How does it work under the hood? Remember, in Web API, returning an instance of HttpResponseMessage bypassed content negotiation and simply forwarded the instance all the way to the hosting layer, which was responsible to convert it to a response that was relevant for a given host.

In the case of MVC 6, the new formatter will grab your HttpResponseMessage and copy its headers and contents onto the Microsoft.AspNet.Http.HttpResponse which is the new abstraction for HTTP response in ASP.NET 5.

As a result such type of an action as the one shown below, is possible in MVC 6, and as a consequence it should be much simpler to migrate your Web API 2 projects.

Binding HttpRequestMessage

In Web API it was possible to bind HttpRequestMessage in your actions. For example this was easily doable:

The shim introduces an HttpRequestMessageModelBinder which allows the same thing to be done under MVC 6. As a result, if you relied on HttpRequestMessage binding in Web API, your code will migrate to MVC 6 fine.

How does it work? The shim will use an intermediary type, HttpRequestMessageFeature, to create an instance of HttpRequestMessage from the ASP.NET 5 HttpContext.

HttpRequestMessage extensions

Since it was very common in the Web API world to use HttpResponseMessage as an action return type, there was a need for a mechanism that allowed easy creation of its instances. This was typically achieved by using the extension methods on the HttpRequestMessage, as they would perform content negotiation for you.


If you use/used the CreateErrorResponse method mentioned above, you will end up relying on the HttpError class which is another ghost of the Web API past rejuvenated by the compatibility shim.

HttpError was traditionally used by Web API to serve up error information to the client in a (kind of) standardized way. It contained properties such as ModelState, MessageDetail or StackTrace.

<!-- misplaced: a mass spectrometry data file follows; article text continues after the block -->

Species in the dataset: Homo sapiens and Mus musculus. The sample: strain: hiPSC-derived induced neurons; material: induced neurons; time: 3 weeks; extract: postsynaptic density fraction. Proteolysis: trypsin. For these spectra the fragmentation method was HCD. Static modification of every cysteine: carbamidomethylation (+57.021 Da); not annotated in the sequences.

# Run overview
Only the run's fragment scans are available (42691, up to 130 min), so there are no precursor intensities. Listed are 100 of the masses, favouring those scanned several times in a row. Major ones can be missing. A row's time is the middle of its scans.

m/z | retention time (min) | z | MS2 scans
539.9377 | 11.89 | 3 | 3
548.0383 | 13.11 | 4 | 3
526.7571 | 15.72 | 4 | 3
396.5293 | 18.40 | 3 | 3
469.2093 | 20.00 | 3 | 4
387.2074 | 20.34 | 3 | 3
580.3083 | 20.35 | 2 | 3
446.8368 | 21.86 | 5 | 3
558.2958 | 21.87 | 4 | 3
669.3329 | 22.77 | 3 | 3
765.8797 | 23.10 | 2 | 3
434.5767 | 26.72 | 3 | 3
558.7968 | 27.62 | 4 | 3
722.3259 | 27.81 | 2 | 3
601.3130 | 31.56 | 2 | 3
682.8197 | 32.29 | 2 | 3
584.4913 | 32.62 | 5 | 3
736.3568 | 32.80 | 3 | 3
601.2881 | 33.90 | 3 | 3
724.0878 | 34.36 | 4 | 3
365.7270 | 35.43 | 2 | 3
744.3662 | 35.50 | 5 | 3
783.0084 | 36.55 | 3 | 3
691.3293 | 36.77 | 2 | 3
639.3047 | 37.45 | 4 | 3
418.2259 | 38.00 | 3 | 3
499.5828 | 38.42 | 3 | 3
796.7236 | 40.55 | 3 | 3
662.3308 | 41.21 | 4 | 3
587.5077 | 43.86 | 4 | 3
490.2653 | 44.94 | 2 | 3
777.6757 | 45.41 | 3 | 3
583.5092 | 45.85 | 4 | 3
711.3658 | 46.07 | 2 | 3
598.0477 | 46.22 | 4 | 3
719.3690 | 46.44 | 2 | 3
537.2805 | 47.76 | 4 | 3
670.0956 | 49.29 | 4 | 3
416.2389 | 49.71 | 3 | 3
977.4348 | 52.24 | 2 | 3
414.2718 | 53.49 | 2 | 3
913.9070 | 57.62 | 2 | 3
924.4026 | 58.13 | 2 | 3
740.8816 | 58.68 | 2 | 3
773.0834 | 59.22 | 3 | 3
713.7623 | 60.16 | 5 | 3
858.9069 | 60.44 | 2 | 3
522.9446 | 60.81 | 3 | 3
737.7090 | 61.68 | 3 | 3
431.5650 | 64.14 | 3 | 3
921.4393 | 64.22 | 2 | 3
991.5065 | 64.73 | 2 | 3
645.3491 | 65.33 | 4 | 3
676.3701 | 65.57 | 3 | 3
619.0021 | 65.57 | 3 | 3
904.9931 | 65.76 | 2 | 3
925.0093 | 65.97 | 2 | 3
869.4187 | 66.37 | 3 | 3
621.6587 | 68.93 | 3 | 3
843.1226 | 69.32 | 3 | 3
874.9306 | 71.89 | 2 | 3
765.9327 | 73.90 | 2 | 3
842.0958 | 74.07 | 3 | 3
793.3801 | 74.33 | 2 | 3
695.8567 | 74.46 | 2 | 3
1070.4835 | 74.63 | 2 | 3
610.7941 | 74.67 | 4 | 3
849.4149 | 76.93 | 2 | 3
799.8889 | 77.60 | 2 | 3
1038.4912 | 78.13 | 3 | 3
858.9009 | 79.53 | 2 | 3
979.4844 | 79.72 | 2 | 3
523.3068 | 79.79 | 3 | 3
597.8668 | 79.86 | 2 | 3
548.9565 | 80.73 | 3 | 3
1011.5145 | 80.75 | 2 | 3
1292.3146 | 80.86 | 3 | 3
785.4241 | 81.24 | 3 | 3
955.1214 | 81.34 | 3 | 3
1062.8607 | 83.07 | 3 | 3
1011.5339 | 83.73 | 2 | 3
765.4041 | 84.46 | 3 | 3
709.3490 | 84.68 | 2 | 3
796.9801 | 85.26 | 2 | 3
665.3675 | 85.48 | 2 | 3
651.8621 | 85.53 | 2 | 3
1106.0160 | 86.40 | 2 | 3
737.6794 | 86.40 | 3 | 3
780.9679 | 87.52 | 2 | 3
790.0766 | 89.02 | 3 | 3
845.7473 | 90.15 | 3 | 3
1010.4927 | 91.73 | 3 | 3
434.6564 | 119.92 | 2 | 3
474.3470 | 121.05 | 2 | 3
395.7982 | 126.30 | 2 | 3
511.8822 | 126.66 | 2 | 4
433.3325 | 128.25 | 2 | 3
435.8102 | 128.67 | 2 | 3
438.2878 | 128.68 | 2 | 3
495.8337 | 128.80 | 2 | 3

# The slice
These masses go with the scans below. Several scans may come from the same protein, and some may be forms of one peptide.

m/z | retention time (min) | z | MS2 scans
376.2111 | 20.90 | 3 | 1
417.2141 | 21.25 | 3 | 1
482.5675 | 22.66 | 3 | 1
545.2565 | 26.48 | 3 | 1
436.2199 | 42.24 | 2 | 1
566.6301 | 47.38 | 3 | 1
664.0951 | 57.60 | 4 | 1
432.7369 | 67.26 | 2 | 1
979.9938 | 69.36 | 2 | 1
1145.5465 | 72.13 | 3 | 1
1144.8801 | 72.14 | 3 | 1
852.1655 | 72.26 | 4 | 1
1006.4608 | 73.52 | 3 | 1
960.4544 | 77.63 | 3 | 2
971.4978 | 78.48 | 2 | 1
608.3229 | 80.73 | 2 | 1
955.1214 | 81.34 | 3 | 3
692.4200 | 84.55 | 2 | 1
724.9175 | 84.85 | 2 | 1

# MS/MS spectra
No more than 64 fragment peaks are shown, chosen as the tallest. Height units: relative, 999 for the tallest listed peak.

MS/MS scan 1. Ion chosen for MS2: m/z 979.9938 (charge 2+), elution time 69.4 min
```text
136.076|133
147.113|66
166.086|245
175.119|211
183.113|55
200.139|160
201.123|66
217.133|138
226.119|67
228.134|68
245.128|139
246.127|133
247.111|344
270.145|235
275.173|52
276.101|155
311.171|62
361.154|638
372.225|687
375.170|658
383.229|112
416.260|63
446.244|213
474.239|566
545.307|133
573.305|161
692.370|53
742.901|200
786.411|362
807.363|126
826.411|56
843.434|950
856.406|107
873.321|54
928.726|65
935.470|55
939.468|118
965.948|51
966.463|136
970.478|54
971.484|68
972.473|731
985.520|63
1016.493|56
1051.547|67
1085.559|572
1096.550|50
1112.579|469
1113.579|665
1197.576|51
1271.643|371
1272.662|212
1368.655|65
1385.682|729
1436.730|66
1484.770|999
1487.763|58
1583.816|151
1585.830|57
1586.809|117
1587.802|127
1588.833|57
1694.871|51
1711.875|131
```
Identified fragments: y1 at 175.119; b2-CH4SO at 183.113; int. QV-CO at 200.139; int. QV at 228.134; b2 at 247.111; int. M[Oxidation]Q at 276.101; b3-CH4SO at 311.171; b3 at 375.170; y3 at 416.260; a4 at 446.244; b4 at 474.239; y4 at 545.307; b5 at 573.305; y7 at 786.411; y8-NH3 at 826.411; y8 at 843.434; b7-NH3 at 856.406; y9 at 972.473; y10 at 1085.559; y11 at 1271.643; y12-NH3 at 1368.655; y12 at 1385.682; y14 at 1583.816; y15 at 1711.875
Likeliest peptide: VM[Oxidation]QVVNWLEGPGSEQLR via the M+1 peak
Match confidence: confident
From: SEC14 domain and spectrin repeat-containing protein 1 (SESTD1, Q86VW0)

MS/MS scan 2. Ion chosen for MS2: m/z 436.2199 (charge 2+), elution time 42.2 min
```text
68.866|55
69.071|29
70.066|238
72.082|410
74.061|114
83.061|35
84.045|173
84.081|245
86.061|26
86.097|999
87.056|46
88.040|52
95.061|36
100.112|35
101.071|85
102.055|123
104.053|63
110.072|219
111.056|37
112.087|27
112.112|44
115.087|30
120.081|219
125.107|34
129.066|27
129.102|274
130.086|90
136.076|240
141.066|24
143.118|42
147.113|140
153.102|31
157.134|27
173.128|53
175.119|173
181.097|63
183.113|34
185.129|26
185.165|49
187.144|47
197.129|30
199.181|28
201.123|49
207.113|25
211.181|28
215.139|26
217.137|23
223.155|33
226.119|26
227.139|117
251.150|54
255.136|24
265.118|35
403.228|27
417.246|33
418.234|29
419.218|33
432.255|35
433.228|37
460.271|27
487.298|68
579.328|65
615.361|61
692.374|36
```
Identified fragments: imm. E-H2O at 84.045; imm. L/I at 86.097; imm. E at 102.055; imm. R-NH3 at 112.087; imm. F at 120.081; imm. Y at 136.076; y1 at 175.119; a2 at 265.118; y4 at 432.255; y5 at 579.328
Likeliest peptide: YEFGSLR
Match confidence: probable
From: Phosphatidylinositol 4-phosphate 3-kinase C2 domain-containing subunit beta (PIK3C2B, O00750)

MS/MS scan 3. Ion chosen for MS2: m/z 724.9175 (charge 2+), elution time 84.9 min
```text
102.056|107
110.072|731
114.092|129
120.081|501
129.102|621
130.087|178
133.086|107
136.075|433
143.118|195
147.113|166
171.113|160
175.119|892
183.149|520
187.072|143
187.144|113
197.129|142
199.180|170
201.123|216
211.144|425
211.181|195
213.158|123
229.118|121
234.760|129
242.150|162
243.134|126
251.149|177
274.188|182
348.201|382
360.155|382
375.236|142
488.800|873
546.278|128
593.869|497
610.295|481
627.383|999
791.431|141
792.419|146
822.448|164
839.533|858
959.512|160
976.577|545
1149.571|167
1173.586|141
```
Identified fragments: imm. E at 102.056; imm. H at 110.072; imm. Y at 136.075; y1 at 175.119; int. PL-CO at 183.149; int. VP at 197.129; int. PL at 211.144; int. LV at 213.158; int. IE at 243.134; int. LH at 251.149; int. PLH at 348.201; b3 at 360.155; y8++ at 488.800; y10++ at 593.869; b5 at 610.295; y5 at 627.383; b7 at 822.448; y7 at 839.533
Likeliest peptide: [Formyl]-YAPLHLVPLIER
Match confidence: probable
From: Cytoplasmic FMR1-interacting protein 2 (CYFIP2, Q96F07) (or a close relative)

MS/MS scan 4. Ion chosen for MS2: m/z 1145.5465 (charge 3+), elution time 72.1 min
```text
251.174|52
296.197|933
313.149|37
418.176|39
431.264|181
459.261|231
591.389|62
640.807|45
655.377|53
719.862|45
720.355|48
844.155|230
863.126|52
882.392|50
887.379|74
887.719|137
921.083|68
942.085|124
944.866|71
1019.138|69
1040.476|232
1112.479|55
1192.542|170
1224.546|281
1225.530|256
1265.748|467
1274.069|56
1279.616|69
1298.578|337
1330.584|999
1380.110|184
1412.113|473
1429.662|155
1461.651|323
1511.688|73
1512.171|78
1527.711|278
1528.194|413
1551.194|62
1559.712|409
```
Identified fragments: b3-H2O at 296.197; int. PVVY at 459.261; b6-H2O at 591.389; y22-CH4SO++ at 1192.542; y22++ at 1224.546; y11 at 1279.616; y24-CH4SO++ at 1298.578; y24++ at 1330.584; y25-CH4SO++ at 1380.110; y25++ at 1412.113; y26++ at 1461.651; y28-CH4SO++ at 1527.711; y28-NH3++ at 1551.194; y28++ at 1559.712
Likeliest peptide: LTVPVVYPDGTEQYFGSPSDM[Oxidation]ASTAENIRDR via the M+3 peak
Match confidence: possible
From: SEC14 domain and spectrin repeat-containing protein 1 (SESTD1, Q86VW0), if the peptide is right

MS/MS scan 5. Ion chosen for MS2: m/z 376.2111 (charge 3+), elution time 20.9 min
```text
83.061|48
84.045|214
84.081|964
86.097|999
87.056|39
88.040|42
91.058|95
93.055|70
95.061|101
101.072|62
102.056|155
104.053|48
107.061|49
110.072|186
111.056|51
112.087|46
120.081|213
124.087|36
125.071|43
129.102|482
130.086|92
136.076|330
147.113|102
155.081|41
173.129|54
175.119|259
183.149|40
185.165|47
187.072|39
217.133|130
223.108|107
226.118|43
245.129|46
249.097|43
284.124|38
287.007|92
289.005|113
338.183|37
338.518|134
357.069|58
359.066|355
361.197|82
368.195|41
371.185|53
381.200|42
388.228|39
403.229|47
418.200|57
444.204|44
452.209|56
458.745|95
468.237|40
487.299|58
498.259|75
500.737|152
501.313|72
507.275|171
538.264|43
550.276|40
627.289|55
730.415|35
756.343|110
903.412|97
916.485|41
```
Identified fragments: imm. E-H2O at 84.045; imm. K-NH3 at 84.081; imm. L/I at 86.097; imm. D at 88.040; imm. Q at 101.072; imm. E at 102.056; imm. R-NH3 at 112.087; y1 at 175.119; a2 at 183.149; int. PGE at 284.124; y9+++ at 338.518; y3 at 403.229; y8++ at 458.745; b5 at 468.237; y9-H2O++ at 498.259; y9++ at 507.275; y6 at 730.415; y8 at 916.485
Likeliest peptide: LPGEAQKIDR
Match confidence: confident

It was used by not just the CreateErrorResponse extension method but also by a bunch of IHttpActionResults – InvalidModelStateResult, ExceptionResult and BadRequestErrorMessageResult. As a result, HttpError is back to facilitate all of these types.

Cheap ASP.NET MVC Hosting Tutorial – Reason Why you Should Start Using ASP.NET MVC

Cheap ASP.NET MVC Hosting Tutorial – Reason Why you Should Start Using ASP.NET MVC

CheapASPNETHostingReview.com | Cheap and Reliable ASP.NET MVC 6 Hosting. For those looking for a reason to use ASP.NET MVC, I have 10 reasons why now is a great time to use ASP.NET MVC.

If you are already a developer of PHP or Java (or even .NET) or you are just interested in learning how to build web applications, this is probably the best time to get into ASP.NET MVC which is why I’m going to give you my top 10 reasons for using ASP.NET MVC.

Here is why you should look into ASP.NET MVC.

No System.Web

For those us WebForm users, this was always a large assembly that was always required to make a web application. If you decide to move towards the ASP.NET MVC Core 1.0, this brand new framework removes the Elvis-like, hunky System.Web library (3MB assembly footprint), making it faster to load an ASP.NET web site and appeasing the Google Monster.

A Brand New Sleeker 2016 Model

ASP.NET MVC 5 is dead…Love Live ASP.NET MVC 5. Recently, .NET was completely rewritten and renamed (ASP.NET Core 1.0). This makes a developer’s life even easier. Instead of the development cycle of writing code, compiling, and testing the functionality, they eliminated the middle man (compiling). This makes the development process faster and it provides quick feedback to developers in Visual Studio.


Feels More Natural

Everyone who knows me knows that I’ve been a Microsoft developer since the Classic ASP days and when I moved to WebForms, it didn’t feel like a natural transition. When MVC came along, building web applications felt more natural and the workflow seemed to fit.

It's One Of The Popular Kids

Since ASP.NET runs on IIS and it’s one of the most popular web servers on the web, this makes ASP.NET MVC a natural fit. Most corporations started with IIS back in the day with Classic ASP.

Easier JavaScript Integrations

With WebForms, things can get a little sticky with JavaScript. I’ve seen developers hard-coded JavaScript in a Page_Load in WebForm’s code-behind…a lot! ASP.NET MVC allows for easier JavaScript framework integration. Try to put AngularJs into a WebForms web app and tell me you don’t have any hair left by the end of the day.